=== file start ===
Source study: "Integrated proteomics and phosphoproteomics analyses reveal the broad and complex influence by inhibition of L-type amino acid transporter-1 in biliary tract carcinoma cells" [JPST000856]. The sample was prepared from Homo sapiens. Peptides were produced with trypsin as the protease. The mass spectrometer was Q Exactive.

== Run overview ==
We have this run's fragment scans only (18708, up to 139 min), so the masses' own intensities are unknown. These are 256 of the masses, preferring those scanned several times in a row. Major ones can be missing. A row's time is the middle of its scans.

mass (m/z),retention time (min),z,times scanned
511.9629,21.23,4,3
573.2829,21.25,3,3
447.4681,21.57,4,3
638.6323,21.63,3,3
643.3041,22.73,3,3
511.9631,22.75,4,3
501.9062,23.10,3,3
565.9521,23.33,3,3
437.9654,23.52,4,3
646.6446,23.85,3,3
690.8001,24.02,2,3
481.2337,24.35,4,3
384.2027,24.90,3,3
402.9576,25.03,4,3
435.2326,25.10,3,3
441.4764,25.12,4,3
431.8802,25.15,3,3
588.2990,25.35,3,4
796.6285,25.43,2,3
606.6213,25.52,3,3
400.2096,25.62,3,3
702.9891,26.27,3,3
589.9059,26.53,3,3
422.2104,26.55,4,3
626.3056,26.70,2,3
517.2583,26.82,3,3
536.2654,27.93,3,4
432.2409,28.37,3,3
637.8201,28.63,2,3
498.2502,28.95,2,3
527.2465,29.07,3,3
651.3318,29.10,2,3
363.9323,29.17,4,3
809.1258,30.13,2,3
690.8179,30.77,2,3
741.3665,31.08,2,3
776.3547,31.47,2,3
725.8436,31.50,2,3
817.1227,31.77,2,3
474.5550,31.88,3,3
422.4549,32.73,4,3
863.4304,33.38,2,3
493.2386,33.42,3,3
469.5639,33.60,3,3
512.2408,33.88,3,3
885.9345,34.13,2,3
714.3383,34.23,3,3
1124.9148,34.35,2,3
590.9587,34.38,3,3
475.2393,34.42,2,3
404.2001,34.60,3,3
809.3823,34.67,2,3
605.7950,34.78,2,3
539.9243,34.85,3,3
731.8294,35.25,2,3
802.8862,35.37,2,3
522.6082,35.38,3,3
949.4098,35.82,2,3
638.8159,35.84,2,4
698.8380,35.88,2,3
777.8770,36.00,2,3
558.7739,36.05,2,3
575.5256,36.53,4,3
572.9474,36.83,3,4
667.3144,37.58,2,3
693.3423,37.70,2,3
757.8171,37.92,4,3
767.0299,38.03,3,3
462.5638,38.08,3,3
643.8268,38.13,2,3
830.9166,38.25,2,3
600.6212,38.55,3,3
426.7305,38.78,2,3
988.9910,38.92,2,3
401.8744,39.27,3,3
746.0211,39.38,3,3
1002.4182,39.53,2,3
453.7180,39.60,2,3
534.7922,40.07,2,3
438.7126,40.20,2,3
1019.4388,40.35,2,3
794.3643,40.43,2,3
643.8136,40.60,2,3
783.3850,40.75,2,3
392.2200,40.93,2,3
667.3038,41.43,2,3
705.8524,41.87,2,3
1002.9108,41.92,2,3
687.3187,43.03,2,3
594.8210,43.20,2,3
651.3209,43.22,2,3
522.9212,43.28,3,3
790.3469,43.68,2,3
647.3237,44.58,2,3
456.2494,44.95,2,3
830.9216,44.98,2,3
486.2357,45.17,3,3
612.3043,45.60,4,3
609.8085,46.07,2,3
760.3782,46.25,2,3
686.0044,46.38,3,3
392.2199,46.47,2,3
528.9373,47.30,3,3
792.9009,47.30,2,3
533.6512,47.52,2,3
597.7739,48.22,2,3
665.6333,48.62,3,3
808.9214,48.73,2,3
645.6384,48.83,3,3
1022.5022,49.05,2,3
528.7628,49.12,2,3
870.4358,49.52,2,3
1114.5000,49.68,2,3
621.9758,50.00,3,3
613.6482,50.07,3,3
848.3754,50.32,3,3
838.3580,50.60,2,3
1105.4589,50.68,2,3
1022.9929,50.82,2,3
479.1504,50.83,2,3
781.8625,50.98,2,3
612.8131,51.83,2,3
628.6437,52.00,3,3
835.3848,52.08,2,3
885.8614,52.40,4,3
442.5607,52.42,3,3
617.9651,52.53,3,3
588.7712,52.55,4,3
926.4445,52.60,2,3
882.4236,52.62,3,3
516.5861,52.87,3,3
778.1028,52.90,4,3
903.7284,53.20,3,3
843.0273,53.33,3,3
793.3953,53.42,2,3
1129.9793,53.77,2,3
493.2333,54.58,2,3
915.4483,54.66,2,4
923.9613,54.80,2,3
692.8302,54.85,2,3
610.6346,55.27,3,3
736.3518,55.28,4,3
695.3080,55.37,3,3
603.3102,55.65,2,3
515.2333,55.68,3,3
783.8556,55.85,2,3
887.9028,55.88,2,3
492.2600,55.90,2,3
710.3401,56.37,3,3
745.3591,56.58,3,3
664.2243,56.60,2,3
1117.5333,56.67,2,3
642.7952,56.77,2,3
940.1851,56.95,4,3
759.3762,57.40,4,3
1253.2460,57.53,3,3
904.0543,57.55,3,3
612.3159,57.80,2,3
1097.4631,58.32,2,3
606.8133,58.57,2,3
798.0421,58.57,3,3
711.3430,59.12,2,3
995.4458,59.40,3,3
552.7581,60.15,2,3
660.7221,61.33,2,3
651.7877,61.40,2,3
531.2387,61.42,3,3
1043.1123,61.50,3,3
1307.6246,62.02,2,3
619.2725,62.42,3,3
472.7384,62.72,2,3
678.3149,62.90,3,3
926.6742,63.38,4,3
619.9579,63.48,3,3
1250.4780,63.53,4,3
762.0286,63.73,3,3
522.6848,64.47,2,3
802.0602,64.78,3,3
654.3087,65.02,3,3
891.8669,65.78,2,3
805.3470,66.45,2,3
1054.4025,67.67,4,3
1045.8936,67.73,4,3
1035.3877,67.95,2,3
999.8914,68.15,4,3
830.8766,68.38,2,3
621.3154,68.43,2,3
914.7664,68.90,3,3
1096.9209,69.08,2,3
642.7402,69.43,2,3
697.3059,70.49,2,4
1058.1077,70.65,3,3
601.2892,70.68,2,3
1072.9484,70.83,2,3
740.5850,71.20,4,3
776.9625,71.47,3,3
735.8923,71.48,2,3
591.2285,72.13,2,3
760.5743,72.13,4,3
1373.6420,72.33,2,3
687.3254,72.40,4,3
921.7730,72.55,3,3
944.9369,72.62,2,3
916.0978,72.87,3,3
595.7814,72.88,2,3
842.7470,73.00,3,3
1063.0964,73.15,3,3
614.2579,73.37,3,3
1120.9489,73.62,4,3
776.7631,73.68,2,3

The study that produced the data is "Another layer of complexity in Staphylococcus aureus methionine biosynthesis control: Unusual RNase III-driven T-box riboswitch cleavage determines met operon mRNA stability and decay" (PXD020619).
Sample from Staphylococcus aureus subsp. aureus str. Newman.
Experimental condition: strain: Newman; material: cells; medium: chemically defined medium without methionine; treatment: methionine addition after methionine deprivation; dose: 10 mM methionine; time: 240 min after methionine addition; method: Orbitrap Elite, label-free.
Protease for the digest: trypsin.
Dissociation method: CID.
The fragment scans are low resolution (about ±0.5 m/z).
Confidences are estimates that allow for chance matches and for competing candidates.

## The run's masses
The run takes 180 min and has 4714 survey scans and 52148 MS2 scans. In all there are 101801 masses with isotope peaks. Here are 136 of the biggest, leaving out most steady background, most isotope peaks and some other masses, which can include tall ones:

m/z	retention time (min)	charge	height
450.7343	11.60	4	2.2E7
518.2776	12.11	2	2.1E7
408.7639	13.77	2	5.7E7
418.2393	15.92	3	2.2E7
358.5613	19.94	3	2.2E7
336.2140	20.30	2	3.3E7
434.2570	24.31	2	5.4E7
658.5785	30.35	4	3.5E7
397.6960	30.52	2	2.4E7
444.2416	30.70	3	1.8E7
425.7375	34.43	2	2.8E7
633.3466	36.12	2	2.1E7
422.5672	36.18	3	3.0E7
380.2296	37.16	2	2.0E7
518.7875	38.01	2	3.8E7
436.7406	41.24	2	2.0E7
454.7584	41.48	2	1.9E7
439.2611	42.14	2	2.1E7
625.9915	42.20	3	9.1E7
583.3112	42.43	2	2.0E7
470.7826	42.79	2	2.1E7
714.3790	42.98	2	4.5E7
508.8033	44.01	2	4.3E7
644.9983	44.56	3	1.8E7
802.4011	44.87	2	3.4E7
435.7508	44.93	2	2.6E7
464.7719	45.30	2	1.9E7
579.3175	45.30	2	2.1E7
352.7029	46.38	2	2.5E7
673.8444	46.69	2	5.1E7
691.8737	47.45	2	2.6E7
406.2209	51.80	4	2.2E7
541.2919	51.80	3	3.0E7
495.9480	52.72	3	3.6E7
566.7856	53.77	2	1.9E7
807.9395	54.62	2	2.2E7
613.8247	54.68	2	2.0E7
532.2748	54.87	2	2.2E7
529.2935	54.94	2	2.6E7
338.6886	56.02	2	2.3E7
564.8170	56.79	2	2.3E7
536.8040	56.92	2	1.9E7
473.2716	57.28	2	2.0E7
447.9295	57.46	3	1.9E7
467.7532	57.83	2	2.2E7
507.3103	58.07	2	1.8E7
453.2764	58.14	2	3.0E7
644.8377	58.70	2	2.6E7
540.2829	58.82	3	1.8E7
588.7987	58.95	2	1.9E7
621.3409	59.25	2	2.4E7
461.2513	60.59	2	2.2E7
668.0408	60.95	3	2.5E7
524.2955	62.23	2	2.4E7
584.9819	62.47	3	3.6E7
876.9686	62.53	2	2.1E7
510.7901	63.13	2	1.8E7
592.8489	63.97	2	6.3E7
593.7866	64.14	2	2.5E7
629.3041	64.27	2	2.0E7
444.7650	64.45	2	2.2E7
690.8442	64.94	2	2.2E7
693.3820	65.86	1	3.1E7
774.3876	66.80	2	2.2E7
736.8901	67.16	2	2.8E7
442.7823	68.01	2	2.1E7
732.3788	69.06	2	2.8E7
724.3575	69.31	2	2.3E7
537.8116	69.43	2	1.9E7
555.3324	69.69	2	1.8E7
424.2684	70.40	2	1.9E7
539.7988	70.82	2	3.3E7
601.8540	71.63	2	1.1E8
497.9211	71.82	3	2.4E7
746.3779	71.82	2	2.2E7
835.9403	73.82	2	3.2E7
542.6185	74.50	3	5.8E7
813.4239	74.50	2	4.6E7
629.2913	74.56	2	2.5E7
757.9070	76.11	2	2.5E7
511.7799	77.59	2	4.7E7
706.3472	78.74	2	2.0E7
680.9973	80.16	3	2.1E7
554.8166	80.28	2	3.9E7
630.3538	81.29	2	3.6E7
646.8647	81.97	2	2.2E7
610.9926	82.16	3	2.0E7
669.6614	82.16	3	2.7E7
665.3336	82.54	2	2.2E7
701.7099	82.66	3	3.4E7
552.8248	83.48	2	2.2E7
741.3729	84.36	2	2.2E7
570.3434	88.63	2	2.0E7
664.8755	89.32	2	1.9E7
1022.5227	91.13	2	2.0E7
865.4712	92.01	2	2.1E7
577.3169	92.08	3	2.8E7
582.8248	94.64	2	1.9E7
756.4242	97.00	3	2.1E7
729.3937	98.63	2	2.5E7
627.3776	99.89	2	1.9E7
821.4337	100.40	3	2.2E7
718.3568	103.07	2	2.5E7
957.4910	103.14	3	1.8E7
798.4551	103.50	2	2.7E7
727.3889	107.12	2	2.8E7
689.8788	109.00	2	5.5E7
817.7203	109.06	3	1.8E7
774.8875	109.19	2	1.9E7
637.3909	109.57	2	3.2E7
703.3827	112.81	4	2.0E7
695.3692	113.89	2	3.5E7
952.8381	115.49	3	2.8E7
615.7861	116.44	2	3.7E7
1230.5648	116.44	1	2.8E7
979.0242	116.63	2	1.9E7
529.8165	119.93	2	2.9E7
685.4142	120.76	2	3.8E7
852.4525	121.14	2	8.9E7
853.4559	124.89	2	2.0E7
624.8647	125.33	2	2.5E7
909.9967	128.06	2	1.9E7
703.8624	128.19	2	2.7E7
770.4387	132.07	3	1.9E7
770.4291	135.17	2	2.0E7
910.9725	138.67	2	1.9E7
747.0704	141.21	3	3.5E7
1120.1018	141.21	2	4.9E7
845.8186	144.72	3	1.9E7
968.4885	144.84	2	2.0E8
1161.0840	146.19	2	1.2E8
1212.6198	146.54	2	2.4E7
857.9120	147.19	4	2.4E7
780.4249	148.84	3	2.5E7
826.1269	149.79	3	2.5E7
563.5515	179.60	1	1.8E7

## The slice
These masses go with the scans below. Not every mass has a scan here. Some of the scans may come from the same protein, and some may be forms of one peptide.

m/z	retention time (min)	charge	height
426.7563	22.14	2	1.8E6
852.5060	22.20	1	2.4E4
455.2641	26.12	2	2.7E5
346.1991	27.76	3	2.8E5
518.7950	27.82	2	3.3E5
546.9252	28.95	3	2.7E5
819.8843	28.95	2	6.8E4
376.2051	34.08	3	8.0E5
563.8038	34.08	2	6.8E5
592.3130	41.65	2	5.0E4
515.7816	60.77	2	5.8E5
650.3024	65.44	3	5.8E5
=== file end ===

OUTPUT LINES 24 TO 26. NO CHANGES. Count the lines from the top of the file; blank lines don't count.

606.6213,25.52,3,3
400.2096,25.62,3,3
702.9891,26.27,3,3